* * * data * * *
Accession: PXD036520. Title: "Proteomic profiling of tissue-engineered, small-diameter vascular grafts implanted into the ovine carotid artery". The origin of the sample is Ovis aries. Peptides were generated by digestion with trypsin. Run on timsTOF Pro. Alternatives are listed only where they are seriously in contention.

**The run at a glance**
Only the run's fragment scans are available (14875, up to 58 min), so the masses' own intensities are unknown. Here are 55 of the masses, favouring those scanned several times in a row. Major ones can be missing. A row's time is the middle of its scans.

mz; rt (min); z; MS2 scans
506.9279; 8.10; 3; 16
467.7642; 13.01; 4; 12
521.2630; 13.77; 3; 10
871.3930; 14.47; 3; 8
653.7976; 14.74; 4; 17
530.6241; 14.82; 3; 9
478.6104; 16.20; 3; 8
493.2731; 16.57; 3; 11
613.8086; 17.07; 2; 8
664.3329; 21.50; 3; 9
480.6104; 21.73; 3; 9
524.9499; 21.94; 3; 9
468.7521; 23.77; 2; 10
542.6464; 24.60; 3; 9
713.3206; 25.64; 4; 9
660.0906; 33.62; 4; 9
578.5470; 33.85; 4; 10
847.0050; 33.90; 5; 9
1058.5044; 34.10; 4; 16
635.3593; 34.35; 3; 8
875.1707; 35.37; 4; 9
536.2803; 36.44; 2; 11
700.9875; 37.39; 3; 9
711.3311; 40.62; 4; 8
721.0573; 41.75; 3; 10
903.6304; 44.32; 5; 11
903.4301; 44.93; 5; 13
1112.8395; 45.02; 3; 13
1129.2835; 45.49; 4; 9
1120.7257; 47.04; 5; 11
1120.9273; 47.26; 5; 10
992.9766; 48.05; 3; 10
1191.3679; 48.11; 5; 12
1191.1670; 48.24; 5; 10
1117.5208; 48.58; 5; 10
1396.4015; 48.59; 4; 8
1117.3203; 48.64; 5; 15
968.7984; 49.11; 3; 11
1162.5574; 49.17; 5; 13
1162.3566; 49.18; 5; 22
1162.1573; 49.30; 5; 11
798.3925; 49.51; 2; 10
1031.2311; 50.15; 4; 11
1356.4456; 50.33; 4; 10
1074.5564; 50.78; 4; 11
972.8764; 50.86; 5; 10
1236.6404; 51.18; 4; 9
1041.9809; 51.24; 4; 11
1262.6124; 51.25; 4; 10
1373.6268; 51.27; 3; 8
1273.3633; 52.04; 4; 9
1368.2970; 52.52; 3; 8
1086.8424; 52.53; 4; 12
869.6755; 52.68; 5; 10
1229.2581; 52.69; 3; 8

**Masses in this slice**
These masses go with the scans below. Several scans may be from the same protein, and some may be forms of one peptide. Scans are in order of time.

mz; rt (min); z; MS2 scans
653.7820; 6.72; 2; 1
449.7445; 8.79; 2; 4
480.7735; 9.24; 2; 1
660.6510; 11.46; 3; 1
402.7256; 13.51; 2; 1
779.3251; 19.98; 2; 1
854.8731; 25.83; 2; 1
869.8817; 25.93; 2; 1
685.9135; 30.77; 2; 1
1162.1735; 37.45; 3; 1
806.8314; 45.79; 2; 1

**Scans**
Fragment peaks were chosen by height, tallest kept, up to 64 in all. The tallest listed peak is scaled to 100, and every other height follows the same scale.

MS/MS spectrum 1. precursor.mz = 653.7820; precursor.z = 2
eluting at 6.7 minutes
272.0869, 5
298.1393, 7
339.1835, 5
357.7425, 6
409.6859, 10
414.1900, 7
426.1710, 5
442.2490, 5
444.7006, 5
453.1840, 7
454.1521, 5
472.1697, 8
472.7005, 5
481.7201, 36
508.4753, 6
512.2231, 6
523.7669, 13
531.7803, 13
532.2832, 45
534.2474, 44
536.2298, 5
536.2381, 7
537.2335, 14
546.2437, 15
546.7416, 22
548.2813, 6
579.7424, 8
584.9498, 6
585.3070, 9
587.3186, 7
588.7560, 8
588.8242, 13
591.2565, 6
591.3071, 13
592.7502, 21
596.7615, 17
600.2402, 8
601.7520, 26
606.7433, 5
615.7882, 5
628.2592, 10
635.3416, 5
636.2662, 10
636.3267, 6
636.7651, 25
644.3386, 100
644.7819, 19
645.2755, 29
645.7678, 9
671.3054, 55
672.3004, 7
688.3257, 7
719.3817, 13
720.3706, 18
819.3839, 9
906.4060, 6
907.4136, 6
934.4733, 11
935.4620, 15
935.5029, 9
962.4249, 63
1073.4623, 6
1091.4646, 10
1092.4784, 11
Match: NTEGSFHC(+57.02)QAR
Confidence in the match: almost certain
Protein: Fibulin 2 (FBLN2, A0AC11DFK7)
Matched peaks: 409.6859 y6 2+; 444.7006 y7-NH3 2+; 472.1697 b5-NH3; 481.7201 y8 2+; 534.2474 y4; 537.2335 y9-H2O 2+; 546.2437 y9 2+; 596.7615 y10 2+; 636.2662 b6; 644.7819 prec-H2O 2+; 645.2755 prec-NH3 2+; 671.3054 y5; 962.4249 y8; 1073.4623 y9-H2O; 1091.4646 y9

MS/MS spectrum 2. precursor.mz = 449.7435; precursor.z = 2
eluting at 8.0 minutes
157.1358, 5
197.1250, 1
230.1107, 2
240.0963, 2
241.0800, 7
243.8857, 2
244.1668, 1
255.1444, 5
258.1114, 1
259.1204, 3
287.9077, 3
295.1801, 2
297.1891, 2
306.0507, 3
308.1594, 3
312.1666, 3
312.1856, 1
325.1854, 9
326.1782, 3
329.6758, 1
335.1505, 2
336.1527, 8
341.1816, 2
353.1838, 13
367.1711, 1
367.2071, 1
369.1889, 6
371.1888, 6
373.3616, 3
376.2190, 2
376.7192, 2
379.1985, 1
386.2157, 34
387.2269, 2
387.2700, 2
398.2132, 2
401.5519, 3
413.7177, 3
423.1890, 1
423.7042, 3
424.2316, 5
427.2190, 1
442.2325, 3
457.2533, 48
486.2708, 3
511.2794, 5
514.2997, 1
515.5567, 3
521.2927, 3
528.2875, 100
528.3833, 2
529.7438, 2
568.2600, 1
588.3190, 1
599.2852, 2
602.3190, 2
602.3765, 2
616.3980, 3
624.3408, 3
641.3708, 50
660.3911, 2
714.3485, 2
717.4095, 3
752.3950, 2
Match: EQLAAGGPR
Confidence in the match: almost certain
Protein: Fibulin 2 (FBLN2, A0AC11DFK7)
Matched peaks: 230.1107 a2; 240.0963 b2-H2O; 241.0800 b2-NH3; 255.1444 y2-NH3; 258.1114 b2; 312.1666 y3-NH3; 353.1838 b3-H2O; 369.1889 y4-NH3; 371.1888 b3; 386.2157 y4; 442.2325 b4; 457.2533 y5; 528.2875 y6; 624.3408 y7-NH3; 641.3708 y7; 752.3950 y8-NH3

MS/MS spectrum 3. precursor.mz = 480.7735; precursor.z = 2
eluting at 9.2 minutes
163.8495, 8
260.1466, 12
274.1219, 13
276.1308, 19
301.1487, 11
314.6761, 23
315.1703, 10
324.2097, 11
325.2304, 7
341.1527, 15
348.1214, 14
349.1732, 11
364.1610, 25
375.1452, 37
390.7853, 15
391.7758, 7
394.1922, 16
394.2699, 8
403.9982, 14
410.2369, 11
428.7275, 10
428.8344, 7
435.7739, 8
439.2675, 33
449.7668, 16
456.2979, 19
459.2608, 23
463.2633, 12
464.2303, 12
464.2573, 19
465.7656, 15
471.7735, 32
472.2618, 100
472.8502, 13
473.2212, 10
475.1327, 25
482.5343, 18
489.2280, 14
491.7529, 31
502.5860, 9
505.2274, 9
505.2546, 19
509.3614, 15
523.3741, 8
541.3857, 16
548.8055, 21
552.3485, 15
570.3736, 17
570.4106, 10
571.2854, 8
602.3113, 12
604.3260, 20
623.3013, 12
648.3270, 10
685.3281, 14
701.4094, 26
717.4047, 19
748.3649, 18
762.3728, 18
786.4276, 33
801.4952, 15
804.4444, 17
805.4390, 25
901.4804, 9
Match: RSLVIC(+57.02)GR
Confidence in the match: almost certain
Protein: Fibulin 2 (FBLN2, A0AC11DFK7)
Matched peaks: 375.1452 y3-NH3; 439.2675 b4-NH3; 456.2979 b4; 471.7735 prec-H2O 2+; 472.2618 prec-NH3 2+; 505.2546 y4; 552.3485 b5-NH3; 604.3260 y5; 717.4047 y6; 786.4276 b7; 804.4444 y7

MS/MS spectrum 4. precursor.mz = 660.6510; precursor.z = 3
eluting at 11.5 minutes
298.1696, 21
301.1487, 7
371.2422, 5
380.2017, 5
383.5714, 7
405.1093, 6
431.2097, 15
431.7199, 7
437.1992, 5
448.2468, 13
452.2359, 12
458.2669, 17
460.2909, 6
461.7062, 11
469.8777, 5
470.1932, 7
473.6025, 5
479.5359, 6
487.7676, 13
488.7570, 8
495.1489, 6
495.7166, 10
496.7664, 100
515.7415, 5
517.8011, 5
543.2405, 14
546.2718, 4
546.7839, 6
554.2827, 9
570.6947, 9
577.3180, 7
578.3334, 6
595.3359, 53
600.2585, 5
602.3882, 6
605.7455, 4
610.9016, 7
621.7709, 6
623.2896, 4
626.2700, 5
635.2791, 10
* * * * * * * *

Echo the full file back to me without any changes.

Accession: PXD036520. Title: "Proteomic profiling of tissue-engineered, small-diameter vascular grafts implanted into the ovine carotid artery". The origin of the sample is Ovis aries. Peptides were generated by digestion with trypsin. Run on timsTOF Pro. Alternatives are listed only where they are seriously in contention.

**The run at a glance**
Only the run's fragment scans are available (14875, up to 58 min), so the masses' own intensities are unknown. Here are 55 of the masses, favouring those scanned several times in a row. Major ones can be missing. A row's time is the middle of its scans.

mz; rt (min); z; MS2 scans
506.9279; 8.10; 3; 16
467.7642; 13.01; 4; 12
521.2630; 13.77; 3; 10
871.3930; 14.47; 3; 8
653.7976; 14.74; 4; 17
530.6241; 14.82; 3; 9
478.6104; 16.20; 3; 8
493.2731; 16.57; 3; 11
613.8086; 17.07; 2; 8
664.3329; 21.50; 3; 9
480.6104; 21.73; 3; 9
524.9499; 21.94; 3; 9
468.7521; 23.77; 2; 10
542.6464; 24.60; 3; 9
713.3206; 25.64; 4; 9
660.0906; 33.62; 4; 9
578.5470; 33.85; 4; 10
847.0050; 33.90; 5; 9
1058.5044; 34.10; 4; 16
635.3593; 34.35; 3; 8
875.1707; 35.37; 4; 9
536.2803; 36.44; 2; 11
700.9875; 37.39; 3; 9
711.3311; 40.62; 4; 8
721.0573; 41.75; 3; 10
903.6304; 44.32; 5; 11
903.4301; 44.93; 5; 13
1112.8395; 45.02; 3; 13
1129.2835; 45.49; 4; 9
1120.7257; 47.04; 5; 11
1120.9273; 47.26; 5; 10
992.9766; 48.05; 3; 10
1191.3679; 48.11; 5; 12
1191.1670; 48.24; 5; 10
1117.5208; 48.58; 5; 10
1396.4015; 48.59; 4; 8
1117.3203; 48.64; 5; 15
968.7984; 49.11; 3; 11
1162.5574; 49.17; 5; 13
1162.3566; 49.18; 5; 22
1162.1573; 49.30; 5; 11
798.3925; 49.51; 2; 10
1031.2311; 50.15; 4; 11
1356.4456; 50.33; 4; 10
1074.5564; 50.78; 4; 11
972.8764; 50.86; 5; 10
1236.6404; 51.18; 4; 9
1041.9809; 51.24; 4; 11
1262.6124; 51.25; 4; 10
1373.6268; 51.27; 3; 8
1273.3633; 52.04; 4; 9
1368.2970; 52.52; 3; 8
1086.8424; 52.53; 4; 12
869.6755; 52.68; 5; 10
1229.2581; 52.69; 3; 8

**Masses in this slice**
These masses go with the scans below. Several scans may be from the same protein, and some may be forms of one peptide. Scans are in order of time.

mz; rt (min); z; MS2 scans
653.7820; 6.72; 2; 1
449.7445; 8.79; 2; 4
480.7735; 9.24; 2; 1
660.6510; 11.46; 3; 1
402.7256; 13.51; 2; 1
779.3251; 19.98; 2; 1
854.8731; 25.83; 2; 1
869.8817; 25.93; 2; 1
685.9135; 30.77; 2; 1
1162.1735; 37.45; 3; 1
806.8314; 45.79; 2; 1

**Scans**
Fragment peaks were chosen by height, tallest kept, up to 64 in all. The tallest listed peak is scaled to 100, and every other height follows the same scale.

MS/MS spectrum 1. precursor.mz = 653.7820; precursor.z = 2
eluting at 6.7 minutes
272.0869, 5
298.1393, 7
339.1835, 5
357.7425, 6
409.6859, 10
414.1900, 7
426.1710, 5
442.2490, 5
444.7006, 5
453.1840, 7
454.1521, 5
472.1697, 8
472.7005, 5
481.7201, 36
508.4753, 6
512.2231, 6
523.7669, 13
531.7803, 13
532.2832, 45
534.2474, 44
536.2298, 5
536.2381, 7
537.2335, 14
546.2437, 15
546.7416, 22
548.2813, 6
579.7424, 8
584.9498, 6
585.3070, 9
587.3186, 7
588.7560, 8
588.8242, 13
591.2565, 6
591.3071, 13
592.7502, 21
596.7615, 17
600.2402, 8
601.7520, 26
606.7433, 5
615.7882, 5
628.2592, 10
635.3416, 5
636.2662, 10
636.3267, 6
636.7651, 25
644.3386, 100
644.7819, 19
645.2755, 29
645.7678, 9
671.3054, 55
672.3004, 7
688.3257, 7
719.3817, 13
720.3706, 18
819.3839, 9
906.4060, 6
907.4136, 6
934.4733, 11
935.4620, 15
935.5029, 9
962.4249, 63
1073.4623, 6
1091.4646, 10
1092.4784, 11
Match: NTEGSFHC(+57.02)QAR
Confidence in the match: almost certain
Protein: Fibulin 2 (FBLN2, A0AC11DFK7)
Matched peaks: 409.6859 y6 2+; 444.7006 y7-NH3 2+; 472.1697 b5-NH3; 481.7201 y8 2+; 534.2474 y4; 537.2335 y9-H2O 2+; 546.2437 y9 2+; 596.7615 y10 2+; 636.2662 b6; 644.7819 prec-H2O 2+; 645.2755 prec-NH3 2+; 671.3054 y5; 962.4249 y8; 1073.4623 y9-H2O; 1091.4646 y9

MS/MS spectrum 2. precursor.mz = 449.7435; precursor.z = 2
eluting at 8.0 minutes
157.1358, 5
197.1250, 1
230.1107, 2
240.0963, 2
241.0800, 7
243.8857, 2
244.1668, 1
255.1444, 5
258.1114, 1
259.1204, 3
287.9077, 3
295.1801, 2
297.1891, 2
306.0507, 3
308.1594, 3
312.1666, 3
312.1856, 1
325.1854, 9
326.1782, 3
329.6758, 1
335.1505, 2
336.1527, 8
341.1816, 2
353.1838, 13
367.1711, 1
367.2071, 1
369.1889, 6
371.1888, 6
373.3616, 3
376.2190, 2
376.7192, 2
379.1985, 1
386.2157, 34
387.2269, 2
387.2700, 2
398.2132, 2
401.5519, 3
413.7177, 3
423.1890, 1
423.7042, 3
424.2316, 5
427.2190, 1
442.2325, 3
457.2533, 48
486.2708, 3
511.2794, 5
514.2997, 1
515.5567, 3
521.2927, 3
528.2875, 100
528.3833, 2
529.7438, 2
568.2600, 1
588.3190, 1
599.2852, 2
602.3190, 2
602.3765, 2
616.3980, 3
624.3408, 3
641.3708, 50
660.3911, 2
714.3485, 2
717.4095, 3
752.3950, 2
Match: EQLAAGGPR
Confidence in the match: almost certain
Protein: Fibulin 2 (FBLN2, A0AC11DFK7)
Matched peaks: 230.1107 a2; 240.0963 b2-H2O; 241.0800 b2-NH3; 255.1444 y2-NH3; 258.1114 b2; 312.1666 y3-NH3; 353.1838 b3-H2O; 369.1889 y4-NH3; 371.1888 b3; 386.2157 y4; 442.2325 b4; 457.2533 y5; 528.2875 y6; 624.3408 y7-NH3; 641.3708 y7; 752.3950 y8-NH3

MS/MS spectrum 3. precursor.mz = 480.7735; precursor.z = 2
eluting at 9.2 minutes
163.8495, 8
260.1466, 12
274.1219, 13
276.1308, 19
301.1487, 11
314.6761, 23
315.1703, 10
324.2097, 11
325.2304, 7
341.1527, 15
348.1214, 14
349.1732, 11
364.1610, 25
375.1452, 37
390.7853, 15
391.7758, 7
394.1922, 16
394.2699, 8
403.9982, 14
410.2369, 11
428.7275, 10
428.8344, 7
435.7739, 8
439.2675, 33
449.7668, 16
456.2979, 19
459.2608, 23
463.2633, 12
464.2303, 12
464.2573, 19
465.7656, 15
471.7735, 32
472.2618, 100
472.8502, 13
473.2212, 10
475.1327, 25
482.5343, 18
489.2280, 14
491.7529, 31
502.5860, 9
505.2274, 9
505.2546, 19
509.3614, 15
523.3741, 8
541.3857, 16
548.8055, 21
552.3485, 15
570.3736, 17
570.4106, 10
571.2854, 8
602.3113, 12
604.3260, 20
623.3013, 12
648.3270, 10
685.3281, 14
701.4094, 26
717.4047, 19
748.3649, 18
762.3728, 18
786.4276, 33
801.4952, 15
804.4444, 17
805.4390, 25
901.4804, 9
Match: RSLVIC(+57.02)GR
Confidence in the match: almost certain
Protein: Fibulin 2 (FBLN2, A0AC11DFK7)
Matched peaks: 375.1452 y3-NH3; 439.2675 b4-NH3; 456.2979 b4; 471.7735 prec-H2O 2+; 472.2618 prec-NH3 2+; 505.2546 y4; 552.3485 b5-NH3; 604.3260 y5; 717.4047 y6; 786.4276 b7; 804.4444 y7

MS/MS spectrum 4. precursor.mz = 660.6510; precursor.z = 3
eluting at 11.5 minutes
298.1696, 21
301.1487, 7
371.2422, 5
380.2017, 5
383.5714, 7
405.1093, 6
431.2097, 15
431.7199, 7
437.1992, 5
448.2468, 13
452.2359, 12
458.2669, 17
460.2909, 6
461.7062, 11
469.8777, 5
470.1932, 7
473.6025, 5
479.5359, 6
487.7676, 13
488.7570, 8
495.1489, 6
495.7166, 10
496.7664, 100
515.7415, 5
517.8011, 5
543.2405, 14
546.2718, 4
546.7839, 6
554.2827, 9
570.6947, 9
577.3180, 7
578.3334, 6
595.3359, 53
600.2585, 5
602.3882, 6
605.7455, 4
610.9016, 7
621.7709, 6
623.2896, 4
626.2700, 5
635.2791, 10